It’s about humility, being humble, and constantly challenging yourself. Being “The Best Artist In The Room” is boring. You stop improving because you stop feeling the need to improve. You stop working hard because no one is ‘better’ then you. I think if you’re “The Best Artist In The Room”, your ego goes out of control, and arrogance doesn’t beget anyone, let alone creatives.
But it really is mostly about challenging yourself constantly and constantly working to improve. It’s about being around a community where you not only feel challenged by others, but others feel challenged by you. It’s a great thing when you can develop a community where you all challenge each other.
That’s why I always loved (and really miss!) artists’ alleys. I never felt like The Best Artist In The Room, there was always someone who’s technique and skill level I valued as ‘superior’ to mine, and it made me think about how I approached my art. Other artists would come up to me and tell me the same thing. I can’t believe how many talented individuals who’s artwork I valued as somehow greater then my own would say the same thing to me, about my art.
I think it’s really important never to be a big fish in a small pond. I think it’s really important to push your limits and challenge yourself and surround yourself with people you admire, not admirers. 
katyfarina:

jezfez81:

buzzfeedgeeky:

Advice from some kick-ass ladies [more here]

I really need this right now.

#i don’t understand the one about the worst artist in the room fully but i guess it has to do about being open to learning new things?
Well, it’s not just about that. 
It’s about humility, being humble, and constantly challenging yourself. Being “The Best Artist In The Room” is boring. You stop improving because you stop feeling the need to improve. You stop working hard because no one is ‘better’ then you. I think if you’re “The Best Artist In The Room”, your ego goes out of control, and arrogance doesn’t beget anyone, let alone creatives.
But it really is mostly about challenging yourself constantly and constantly working to improve. It’s about being around a community where you not only feel challenged by others, but others feel challenged by you. It’s a great thing when you can develop a community where you all challenge each other.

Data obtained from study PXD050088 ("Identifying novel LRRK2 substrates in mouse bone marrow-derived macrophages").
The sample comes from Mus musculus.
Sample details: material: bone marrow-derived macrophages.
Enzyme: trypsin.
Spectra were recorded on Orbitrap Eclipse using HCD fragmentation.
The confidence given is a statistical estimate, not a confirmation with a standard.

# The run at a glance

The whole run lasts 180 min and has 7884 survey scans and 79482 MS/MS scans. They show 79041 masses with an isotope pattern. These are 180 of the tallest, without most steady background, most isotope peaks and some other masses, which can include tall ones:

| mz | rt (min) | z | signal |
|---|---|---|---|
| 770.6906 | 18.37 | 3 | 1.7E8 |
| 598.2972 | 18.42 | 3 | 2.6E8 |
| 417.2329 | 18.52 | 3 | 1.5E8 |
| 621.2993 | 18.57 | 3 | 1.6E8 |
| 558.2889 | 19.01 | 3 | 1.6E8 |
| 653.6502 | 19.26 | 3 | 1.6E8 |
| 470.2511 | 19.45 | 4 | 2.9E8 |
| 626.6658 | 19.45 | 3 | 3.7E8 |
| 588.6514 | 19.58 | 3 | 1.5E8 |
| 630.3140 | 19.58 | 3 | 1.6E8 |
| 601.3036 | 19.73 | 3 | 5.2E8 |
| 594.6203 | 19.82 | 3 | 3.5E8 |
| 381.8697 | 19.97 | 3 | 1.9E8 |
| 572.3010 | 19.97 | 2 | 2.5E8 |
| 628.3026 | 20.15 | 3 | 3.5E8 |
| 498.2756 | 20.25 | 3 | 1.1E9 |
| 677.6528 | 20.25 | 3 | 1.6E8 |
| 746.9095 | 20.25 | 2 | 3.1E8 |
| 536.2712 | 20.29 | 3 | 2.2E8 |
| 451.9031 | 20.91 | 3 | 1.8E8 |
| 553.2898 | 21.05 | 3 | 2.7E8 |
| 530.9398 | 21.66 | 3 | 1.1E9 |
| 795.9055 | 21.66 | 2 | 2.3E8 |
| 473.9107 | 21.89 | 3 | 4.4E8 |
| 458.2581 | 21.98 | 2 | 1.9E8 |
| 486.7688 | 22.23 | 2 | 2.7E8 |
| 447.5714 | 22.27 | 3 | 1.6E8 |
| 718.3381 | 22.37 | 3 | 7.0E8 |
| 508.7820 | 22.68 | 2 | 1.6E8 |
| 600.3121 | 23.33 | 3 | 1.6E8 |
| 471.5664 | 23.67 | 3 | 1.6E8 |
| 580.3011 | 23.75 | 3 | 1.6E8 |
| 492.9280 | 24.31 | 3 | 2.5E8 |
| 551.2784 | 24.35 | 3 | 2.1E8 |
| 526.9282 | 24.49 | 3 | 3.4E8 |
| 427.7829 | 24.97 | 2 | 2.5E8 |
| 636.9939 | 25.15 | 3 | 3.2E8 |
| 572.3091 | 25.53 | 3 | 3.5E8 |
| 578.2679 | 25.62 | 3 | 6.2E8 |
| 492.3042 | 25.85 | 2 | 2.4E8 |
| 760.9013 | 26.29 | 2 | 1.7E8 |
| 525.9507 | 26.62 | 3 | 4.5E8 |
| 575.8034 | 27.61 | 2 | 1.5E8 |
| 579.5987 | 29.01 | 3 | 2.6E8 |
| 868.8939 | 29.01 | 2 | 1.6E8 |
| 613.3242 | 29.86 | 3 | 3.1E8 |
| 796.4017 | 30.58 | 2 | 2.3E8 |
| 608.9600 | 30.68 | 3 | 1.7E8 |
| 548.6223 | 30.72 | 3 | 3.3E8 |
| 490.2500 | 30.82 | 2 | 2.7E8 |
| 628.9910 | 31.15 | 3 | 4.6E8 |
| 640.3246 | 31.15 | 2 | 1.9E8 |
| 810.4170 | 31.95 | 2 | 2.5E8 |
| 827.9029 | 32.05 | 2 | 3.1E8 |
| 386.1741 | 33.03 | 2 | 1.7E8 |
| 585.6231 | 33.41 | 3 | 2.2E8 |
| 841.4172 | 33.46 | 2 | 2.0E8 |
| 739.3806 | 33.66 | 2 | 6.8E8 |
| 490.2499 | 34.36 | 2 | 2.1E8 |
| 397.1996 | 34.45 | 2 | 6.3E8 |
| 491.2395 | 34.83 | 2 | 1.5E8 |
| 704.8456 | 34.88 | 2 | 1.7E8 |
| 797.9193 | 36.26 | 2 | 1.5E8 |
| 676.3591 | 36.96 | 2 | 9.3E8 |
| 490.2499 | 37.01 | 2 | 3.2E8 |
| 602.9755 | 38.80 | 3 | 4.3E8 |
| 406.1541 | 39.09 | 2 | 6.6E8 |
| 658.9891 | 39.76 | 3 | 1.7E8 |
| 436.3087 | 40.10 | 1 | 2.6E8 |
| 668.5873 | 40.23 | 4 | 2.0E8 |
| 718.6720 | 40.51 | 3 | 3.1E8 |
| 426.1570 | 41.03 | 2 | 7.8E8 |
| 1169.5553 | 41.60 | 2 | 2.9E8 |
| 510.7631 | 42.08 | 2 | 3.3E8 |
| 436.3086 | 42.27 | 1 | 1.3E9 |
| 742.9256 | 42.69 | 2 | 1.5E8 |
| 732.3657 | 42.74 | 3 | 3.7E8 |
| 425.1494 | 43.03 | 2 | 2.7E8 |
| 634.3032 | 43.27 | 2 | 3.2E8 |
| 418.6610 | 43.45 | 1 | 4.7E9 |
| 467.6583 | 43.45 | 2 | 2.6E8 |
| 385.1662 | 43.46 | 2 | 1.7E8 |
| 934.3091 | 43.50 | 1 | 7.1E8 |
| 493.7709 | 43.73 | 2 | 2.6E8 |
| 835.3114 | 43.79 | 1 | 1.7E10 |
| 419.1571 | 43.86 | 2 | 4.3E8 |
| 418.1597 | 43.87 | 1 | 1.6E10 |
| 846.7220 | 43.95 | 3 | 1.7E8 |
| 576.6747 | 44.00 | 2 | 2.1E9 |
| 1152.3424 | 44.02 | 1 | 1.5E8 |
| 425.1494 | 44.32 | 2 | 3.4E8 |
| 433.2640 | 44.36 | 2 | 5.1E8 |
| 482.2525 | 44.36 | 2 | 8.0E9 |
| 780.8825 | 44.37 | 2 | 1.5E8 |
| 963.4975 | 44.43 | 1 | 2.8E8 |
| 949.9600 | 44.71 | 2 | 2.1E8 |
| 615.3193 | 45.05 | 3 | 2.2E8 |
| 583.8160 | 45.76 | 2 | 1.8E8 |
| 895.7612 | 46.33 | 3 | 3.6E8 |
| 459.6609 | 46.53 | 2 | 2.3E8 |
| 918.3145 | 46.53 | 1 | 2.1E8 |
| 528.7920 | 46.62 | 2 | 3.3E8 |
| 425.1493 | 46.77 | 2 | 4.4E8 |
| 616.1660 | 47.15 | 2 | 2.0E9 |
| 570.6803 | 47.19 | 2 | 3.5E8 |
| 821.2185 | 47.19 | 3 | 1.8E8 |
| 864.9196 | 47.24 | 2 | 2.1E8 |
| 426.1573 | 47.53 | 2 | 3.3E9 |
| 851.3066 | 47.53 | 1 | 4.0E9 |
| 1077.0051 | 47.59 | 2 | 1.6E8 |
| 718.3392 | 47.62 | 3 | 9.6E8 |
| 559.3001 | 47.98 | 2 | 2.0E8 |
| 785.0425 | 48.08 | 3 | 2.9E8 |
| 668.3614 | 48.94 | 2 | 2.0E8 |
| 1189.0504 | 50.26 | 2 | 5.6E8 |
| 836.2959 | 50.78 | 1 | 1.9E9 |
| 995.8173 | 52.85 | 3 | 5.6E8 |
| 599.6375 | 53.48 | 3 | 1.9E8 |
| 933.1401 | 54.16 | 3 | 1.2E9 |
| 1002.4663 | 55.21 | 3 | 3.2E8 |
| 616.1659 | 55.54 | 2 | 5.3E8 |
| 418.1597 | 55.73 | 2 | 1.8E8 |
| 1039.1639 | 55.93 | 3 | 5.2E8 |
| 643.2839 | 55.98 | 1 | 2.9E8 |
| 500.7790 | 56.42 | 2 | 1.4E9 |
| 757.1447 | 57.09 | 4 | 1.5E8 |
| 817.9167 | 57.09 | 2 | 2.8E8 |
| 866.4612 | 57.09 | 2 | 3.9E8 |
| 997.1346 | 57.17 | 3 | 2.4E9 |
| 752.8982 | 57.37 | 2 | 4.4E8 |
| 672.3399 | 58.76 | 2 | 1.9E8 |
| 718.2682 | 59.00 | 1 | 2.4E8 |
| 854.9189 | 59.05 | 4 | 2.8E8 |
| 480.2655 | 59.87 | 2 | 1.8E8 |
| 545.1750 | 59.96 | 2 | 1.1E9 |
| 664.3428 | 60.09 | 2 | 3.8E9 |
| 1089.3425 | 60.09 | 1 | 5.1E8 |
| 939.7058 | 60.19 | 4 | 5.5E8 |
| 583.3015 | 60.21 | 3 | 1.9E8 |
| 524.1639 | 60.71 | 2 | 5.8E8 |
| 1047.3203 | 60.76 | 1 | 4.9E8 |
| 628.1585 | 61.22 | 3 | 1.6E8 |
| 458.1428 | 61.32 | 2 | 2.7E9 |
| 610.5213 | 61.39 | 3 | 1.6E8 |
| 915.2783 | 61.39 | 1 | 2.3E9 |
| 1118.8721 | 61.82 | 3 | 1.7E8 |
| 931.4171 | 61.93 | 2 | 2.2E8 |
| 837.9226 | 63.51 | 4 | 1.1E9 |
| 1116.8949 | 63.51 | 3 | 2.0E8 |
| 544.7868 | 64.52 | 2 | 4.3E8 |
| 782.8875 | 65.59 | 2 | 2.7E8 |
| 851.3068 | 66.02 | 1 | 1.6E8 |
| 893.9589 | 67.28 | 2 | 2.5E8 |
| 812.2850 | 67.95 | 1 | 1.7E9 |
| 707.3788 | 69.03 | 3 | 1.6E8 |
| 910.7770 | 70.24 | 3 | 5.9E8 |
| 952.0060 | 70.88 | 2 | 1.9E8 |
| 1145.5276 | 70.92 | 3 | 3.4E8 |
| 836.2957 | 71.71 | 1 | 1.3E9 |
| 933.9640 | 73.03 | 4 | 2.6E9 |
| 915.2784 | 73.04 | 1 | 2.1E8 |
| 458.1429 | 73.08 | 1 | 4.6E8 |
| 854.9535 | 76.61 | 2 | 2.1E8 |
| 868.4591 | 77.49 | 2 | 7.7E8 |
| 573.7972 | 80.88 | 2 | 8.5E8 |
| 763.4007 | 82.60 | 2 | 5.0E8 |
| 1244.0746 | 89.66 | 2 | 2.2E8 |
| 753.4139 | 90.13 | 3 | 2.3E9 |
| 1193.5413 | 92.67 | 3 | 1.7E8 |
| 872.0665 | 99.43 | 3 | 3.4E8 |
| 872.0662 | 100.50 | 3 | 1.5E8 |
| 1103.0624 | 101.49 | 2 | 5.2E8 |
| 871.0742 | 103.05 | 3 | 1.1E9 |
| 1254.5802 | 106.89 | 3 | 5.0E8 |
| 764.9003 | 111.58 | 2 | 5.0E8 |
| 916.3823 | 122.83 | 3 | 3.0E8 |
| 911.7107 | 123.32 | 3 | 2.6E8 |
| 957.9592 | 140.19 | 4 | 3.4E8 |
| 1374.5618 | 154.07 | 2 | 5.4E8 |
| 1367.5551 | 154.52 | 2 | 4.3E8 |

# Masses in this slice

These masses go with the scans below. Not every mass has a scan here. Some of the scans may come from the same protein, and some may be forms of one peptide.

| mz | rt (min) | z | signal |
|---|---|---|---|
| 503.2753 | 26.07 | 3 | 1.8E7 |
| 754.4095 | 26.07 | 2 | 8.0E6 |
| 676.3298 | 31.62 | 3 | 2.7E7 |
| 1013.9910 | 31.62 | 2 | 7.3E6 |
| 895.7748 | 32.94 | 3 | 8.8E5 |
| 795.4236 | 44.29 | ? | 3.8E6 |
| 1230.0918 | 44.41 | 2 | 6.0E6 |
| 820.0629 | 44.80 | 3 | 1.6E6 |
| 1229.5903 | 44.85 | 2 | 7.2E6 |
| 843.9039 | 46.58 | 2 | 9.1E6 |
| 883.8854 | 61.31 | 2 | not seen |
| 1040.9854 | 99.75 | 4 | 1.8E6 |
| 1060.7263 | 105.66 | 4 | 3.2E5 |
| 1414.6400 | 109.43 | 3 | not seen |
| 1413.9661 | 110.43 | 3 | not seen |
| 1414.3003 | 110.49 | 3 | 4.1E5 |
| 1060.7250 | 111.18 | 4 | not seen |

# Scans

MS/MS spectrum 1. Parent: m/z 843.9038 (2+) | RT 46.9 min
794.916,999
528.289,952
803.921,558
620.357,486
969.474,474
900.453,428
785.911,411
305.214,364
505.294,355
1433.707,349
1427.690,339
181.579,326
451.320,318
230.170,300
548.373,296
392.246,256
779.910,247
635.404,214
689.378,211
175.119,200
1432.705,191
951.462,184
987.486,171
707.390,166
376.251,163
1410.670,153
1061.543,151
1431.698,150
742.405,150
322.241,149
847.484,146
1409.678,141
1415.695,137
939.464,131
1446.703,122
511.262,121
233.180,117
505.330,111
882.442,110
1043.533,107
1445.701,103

That’s why I always loved (and really miss!) artists’ alleys. I never felt like The Best Artist In The Room, there was always someone who’s technique and skill level I valued as ‘superior’ to mine, and it made me think about how I approached my art. Other artists would come up to me and tell me the same thing. I can’t believe how many talented individuals who’s artwork I valued as somehow greater then my own would say the same thing to me, about my art.
I think it’s really important never to be a big fish in a small pond. I think it’s really important to push your limits and challenge yourself and surround yourself with people you admire, not admirers. 
katyfarina:

jezfez81:

buzzfeedgeeky:

Advice from some kick-ass ladies [more here]

I really need this right now.

#i don’t understand the one about the worst artist in the room fully but i guess it has to do about being open to learning new things?
Well, it’s not just about that. 
It’s about humility, being humble, and constantly challenging yourself. Being “The Best Artist In The Room” is boring. You stop improving because you stop feeling the need to improve. You stop working hard because no one is ‘better’ then you. I think if you’re “The Best Artist In The Room”, your ego goes out of control, and arrogance doesn’t beget anyone, let alone creatives.
But it really is mostly about challenging yourself constantly and constantly working to improve. It’s about being around a community where you not only feel challenged by others, but others feel challenged by you. It’s a great thing when you can develop a community where you all challenge each other.
That’s why I always loved (and really miss!) artists’ alleys. I never felt like The Best Artist In The Room, there was always someone who’s technique and skill level I valued as ‘superior’ to mine, and it made me think about how I approached my art. Other artists would come up to me and tell me the same thing. I can’t believe how many talented individuals who’s artwork I valued as somehow greater then my own would say the same thing to me, about my art.
I think it’s really important never to be a big fish in a small pond. I think it’s really important to push your limits and challenge yourself and surround yourself with people you admire, not admirers. 
katyfarina:

jezfez81:

buzzfeedgeeky:

Advice from some kick-ass ladies [more here]

I really need this right now.

#i don’t understand the one about the worst artist in the room fully but i guess it has to do about being open to learning new things?
Well, it’s not just about that. 
It’s about humility, being humble, and constantly challenging yourself. Being “The Best Artist In The Room” is boring. You stop improving because you stop feeling the need to improve. You stop working hard because no one is ‘better’ then you. I think if you’re “The Best Artist In The Room”, your ego goes out of control, and arrogance doesn’t beget anyone, let alone creatives.
But it really is mostly about challenging yourself constantly and constantly working to improve. It’s about being around a community where you not only feel challenged by others, but others feel challenged by you. It’s a great thing when you can develop a community where you all challenge each other.
That’s why I always loved (and really miss!) artists’ alleys. I never felt like The Best Artist In The Room, there was always someone who’s technique and skill level I valued as ‘superior’ to mine, and it made me think about how I approached my art. Other artists would come up to me and tell me the same thing. I can’t believe how many talented individuals who’s artwork I valued as somehow greater then my own would say the same thing to me, about my art.
I think it’s really important never to be a big fish in a small pond. I think it’s really important to push your limits and challenge yourself and surround yourself with people you admire, not admirers. 
katyfarina:

jezfez81:

buzzfeedgeeky: